Google’s sponsored ads remain a mystery to many Brits
The UK government’s annual look at media use and attitudes offers an array of insights and observations which can be applied —albeit indirectly — to the online travel sector.
The responses to questions about Google sponsored ads are relevant in a travel context, in terms of Google Flight Search and other initiatives such as Book With Google yet to come to UK users. OFCOM found that “only half of adults aged 16+ (49%) who use search engines identified sponsored links on Google as advertising”.
And Brits are also confused about how Google exists at all. Fewer than half gave the correct response when asked how it was funded, 32% said they didn’t know and 22% actually gave the wrong response, whatever that might have been.
Brits are not completely unaware of business concepts – 63% know where the BBC gets its money from (although that also means that one in three doesn’t know). And 74% understand the business model for commercial television (although that means one in four doesn’t).
The only specific mention of travel in the 200-page report references the British obsession with “saving money” – 36% of the sample said that they had “saved money” by buying their travel online, of whom 33% said that the savings were “very significant”.
Presumably one would need an offline price to compare the online price with in order to scale the savings, but the question doesn’t dig this deep. It is worth noting that when the study was carried out in 2010, 40% of the people thought they were getting significant savings buying travel online.
Generally, Brits are saying that they are less likely to make very significant savings by buying online than five years ago.
OFCOM explained this by saying “this may be due to increased familiarity with and ubiquity of buying things online, and therefore people’s perceptions about the extent to which being online saves them money are less foregrounded (sic) than they were.”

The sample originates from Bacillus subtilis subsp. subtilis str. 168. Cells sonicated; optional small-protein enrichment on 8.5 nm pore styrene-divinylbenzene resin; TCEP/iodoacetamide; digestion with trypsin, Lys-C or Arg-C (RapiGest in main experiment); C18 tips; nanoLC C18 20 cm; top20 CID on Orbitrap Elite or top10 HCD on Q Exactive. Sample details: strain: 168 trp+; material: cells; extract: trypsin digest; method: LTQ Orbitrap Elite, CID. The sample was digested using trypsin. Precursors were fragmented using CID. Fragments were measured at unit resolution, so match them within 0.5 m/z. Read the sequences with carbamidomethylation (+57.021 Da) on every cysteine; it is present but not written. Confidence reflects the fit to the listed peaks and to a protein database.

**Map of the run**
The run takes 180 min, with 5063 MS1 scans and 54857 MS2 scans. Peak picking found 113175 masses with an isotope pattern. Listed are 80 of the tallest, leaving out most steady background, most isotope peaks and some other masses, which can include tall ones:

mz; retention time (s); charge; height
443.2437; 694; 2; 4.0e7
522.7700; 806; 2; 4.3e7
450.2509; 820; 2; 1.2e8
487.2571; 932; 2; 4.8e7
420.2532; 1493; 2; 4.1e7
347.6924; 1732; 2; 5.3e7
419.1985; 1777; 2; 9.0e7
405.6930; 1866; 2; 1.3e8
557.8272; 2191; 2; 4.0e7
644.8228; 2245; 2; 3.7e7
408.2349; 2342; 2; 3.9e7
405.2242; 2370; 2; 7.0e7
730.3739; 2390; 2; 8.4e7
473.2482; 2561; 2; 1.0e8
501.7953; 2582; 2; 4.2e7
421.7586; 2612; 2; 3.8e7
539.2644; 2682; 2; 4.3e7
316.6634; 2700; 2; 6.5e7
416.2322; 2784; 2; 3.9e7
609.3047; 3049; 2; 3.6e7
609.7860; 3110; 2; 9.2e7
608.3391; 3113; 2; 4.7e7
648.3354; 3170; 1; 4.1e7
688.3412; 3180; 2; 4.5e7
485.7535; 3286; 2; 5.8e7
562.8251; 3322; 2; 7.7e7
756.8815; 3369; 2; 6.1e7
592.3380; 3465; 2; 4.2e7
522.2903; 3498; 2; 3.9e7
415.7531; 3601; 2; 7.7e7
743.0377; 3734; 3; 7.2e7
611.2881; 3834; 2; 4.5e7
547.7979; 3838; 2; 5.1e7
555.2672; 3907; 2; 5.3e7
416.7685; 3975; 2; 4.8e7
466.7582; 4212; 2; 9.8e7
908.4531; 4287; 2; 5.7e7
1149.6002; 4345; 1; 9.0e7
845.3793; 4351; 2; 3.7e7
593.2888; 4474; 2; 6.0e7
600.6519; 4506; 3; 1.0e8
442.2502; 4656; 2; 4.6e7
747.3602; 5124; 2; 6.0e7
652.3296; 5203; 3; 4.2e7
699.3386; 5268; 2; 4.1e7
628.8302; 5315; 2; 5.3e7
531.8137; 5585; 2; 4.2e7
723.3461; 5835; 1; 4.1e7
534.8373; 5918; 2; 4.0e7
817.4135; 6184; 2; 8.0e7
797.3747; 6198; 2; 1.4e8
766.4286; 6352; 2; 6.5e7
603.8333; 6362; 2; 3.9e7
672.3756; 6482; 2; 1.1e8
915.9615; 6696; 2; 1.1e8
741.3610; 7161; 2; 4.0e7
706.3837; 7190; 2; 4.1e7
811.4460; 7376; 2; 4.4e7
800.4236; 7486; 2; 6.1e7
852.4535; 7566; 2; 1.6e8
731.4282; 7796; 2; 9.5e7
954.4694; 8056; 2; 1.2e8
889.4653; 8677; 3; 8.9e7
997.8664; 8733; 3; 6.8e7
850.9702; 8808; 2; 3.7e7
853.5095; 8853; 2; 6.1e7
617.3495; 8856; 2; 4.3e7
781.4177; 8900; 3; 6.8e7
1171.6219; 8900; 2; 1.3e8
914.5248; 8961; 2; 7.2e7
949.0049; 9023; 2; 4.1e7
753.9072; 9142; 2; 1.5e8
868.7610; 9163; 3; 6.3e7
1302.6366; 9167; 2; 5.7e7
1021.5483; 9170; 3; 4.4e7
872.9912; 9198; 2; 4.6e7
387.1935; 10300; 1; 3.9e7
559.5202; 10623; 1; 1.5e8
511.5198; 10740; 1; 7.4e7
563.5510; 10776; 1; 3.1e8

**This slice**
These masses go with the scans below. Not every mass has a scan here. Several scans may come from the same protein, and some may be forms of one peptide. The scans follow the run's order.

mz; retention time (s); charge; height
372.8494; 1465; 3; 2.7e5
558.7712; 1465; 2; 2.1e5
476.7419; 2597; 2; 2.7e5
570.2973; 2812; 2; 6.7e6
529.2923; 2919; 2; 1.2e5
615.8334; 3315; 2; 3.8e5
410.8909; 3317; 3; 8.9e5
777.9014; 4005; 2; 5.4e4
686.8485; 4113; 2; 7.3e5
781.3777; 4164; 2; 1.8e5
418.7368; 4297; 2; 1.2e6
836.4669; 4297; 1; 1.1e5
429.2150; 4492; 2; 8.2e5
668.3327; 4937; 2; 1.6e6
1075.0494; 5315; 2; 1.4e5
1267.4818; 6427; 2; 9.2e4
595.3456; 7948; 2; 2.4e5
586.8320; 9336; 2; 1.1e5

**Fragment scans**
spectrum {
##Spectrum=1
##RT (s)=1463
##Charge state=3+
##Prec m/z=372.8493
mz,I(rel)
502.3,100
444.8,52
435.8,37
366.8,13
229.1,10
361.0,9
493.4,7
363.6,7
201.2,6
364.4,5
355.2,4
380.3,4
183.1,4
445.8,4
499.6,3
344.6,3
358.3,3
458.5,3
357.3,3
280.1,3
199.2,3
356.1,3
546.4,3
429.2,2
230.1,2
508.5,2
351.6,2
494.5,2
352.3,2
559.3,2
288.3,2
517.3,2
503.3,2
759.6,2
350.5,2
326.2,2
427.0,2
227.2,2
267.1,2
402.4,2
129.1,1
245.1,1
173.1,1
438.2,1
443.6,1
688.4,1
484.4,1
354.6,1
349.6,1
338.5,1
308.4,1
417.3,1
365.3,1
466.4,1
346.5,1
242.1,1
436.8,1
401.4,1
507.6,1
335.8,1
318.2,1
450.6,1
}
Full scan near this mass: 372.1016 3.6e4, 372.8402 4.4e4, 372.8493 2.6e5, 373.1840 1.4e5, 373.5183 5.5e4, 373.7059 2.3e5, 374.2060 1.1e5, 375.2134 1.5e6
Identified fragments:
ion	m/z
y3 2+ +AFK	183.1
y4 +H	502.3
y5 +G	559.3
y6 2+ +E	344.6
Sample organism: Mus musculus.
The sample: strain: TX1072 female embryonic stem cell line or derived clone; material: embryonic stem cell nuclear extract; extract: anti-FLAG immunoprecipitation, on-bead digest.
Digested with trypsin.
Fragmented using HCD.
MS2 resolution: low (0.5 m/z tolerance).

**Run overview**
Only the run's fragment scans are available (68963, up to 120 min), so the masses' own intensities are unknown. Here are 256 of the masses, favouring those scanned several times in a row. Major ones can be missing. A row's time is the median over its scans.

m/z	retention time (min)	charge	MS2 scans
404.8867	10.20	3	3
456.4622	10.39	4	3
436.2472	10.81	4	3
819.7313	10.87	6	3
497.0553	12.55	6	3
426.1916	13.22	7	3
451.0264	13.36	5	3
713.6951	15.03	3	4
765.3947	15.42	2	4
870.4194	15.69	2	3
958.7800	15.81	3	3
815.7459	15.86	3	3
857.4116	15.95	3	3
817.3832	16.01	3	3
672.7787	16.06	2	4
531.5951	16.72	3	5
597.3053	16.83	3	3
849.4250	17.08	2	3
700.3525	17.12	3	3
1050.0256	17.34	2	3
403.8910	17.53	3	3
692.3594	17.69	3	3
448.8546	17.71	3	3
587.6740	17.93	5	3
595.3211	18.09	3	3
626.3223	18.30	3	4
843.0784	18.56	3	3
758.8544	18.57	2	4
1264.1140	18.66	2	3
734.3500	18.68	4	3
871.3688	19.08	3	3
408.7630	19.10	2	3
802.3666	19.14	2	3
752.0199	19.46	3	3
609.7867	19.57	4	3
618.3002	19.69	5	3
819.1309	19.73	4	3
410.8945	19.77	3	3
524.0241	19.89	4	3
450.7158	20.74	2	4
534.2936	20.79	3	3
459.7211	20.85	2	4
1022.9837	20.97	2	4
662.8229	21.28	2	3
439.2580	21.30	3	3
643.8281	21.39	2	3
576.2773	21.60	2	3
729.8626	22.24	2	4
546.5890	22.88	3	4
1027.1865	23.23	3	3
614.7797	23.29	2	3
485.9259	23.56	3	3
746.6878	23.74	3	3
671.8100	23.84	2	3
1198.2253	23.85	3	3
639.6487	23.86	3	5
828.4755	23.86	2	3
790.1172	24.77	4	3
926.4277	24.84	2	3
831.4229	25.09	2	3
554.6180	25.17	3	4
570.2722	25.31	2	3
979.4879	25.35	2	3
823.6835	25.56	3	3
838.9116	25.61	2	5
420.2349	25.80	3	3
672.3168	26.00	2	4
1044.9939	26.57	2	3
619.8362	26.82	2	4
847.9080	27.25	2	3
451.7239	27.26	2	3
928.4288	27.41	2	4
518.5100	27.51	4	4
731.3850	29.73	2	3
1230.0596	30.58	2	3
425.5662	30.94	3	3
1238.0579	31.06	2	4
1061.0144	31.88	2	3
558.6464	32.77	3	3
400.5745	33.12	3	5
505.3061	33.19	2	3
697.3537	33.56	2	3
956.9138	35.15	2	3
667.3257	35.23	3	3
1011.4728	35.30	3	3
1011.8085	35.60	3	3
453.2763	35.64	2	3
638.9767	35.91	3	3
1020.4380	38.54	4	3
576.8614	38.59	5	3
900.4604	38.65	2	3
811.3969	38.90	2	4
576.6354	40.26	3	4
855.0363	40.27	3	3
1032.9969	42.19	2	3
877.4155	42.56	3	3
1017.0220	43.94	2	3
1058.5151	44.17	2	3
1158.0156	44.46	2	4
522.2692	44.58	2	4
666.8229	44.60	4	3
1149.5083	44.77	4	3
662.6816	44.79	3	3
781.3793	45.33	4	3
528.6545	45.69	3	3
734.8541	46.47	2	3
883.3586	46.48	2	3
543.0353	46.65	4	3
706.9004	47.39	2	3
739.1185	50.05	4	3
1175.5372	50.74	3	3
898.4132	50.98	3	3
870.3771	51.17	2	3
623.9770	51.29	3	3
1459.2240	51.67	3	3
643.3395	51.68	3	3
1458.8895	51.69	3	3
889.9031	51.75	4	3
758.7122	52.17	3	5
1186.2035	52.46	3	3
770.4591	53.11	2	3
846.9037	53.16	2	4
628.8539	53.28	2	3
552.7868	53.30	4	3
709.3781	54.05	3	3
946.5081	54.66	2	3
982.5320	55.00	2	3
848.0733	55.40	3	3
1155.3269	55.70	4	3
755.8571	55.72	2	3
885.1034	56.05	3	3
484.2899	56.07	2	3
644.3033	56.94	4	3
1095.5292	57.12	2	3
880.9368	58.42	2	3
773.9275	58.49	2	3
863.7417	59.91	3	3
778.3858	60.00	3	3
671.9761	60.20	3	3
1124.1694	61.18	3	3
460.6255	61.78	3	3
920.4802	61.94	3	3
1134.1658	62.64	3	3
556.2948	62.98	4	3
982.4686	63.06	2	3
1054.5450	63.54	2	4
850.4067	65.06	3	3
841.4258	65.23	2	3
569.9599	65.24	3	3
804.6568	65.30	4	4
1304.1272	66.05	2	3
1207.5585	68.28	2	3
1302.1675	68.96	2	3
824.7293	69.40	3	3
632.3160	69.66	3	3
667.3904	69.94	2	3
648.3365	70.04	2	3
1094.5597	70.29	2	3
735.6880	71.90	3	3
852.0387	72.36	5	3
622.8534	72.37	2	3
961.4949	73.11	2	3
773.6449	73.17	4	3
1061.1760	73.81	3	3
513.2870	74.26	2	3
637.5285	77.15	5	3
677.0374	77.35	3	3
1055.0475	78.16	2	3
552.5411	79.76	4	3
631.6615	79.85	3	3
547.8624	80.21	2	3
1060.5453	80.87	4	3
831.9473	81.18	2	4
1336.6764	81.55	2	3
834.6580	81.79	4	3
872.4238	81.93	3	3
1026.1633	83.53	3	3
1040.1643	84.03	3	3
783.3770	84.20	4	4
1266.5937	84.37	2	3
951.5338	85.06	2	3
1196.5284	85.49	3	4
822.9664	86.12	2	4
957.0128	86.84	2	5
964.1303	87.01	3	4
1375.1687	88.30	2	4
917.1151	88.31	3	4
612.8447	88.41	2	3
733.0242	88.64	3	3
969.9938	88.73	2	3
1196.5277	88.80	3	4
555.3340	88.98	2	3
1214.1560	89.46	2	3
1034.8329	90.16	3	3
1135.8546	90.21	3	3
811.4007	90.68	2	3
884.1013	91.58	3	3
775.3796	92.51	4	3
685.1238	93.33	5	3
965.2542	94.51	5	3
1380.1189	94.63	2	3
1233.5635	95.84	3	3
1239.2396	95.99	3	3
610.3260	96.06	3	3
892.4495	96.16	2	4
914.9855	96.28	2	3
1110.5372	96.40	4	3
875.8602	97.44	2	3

There’s no indication in the report about how many Brits are buying travel online. Overall, the percentage of people buying “things” online hasn’t changed since last year at 82%. What has changed is a big drop in transactions via laptops (down to 37% in 2015 from 50% in 2014) and desktops (down to 18% from 22%) and a hike in smartphone transactions – up to 24% from 15% – and tablets (up to 20% from 12%).
As more people use smartphones and tablets as transactional devices, responsively designed travel sites will benefit from the trend in the long term.
Another hot travel topic which is touched on generically is “personalization” although the usual confusion between privacy (keeping personal details about oneself to oneself) and security (keeping financial details out of the hands of criminals and fraudsters) still prevails.
Overall, there has been little change in Brits’ propensity to use their credit cards online, but there has been a shift in the number of Brits looking to keep their Facebook and Instagram accounts private.
Finally, as a sign that not only is the UK a mature online market but also that the established brands will continue to dominate, there has been a shift in what OFCOM calls narrow users, as in people who only visit a limited number of web sites. It notes an 11% increase [up to 42%] in the number of respondents agreeing that they ‘only use websites or apps that they’ve used before.’
Good news for Expedia and Booking.com. Bad news for any consumer-facing travel start-ups.
Click here to access the OFCOM holding page, from where the report can be accessed, by section or as one 200+page PDF.
NB Image by Shutterstock
Martin Cowen is contributing editor for Tnooz and is based in the UK. Besides reporting and editing, he also oversees our sponsored content initiative and works directly with clients to produce articles and reports.
For the past several years he has worked as a freelance writer, specialising in B2B distribution and technology.
Before freelancing, from 2000-2008, he was launch editor for e-tid.com, the first online-only B2B daily news service for the UK travel sector.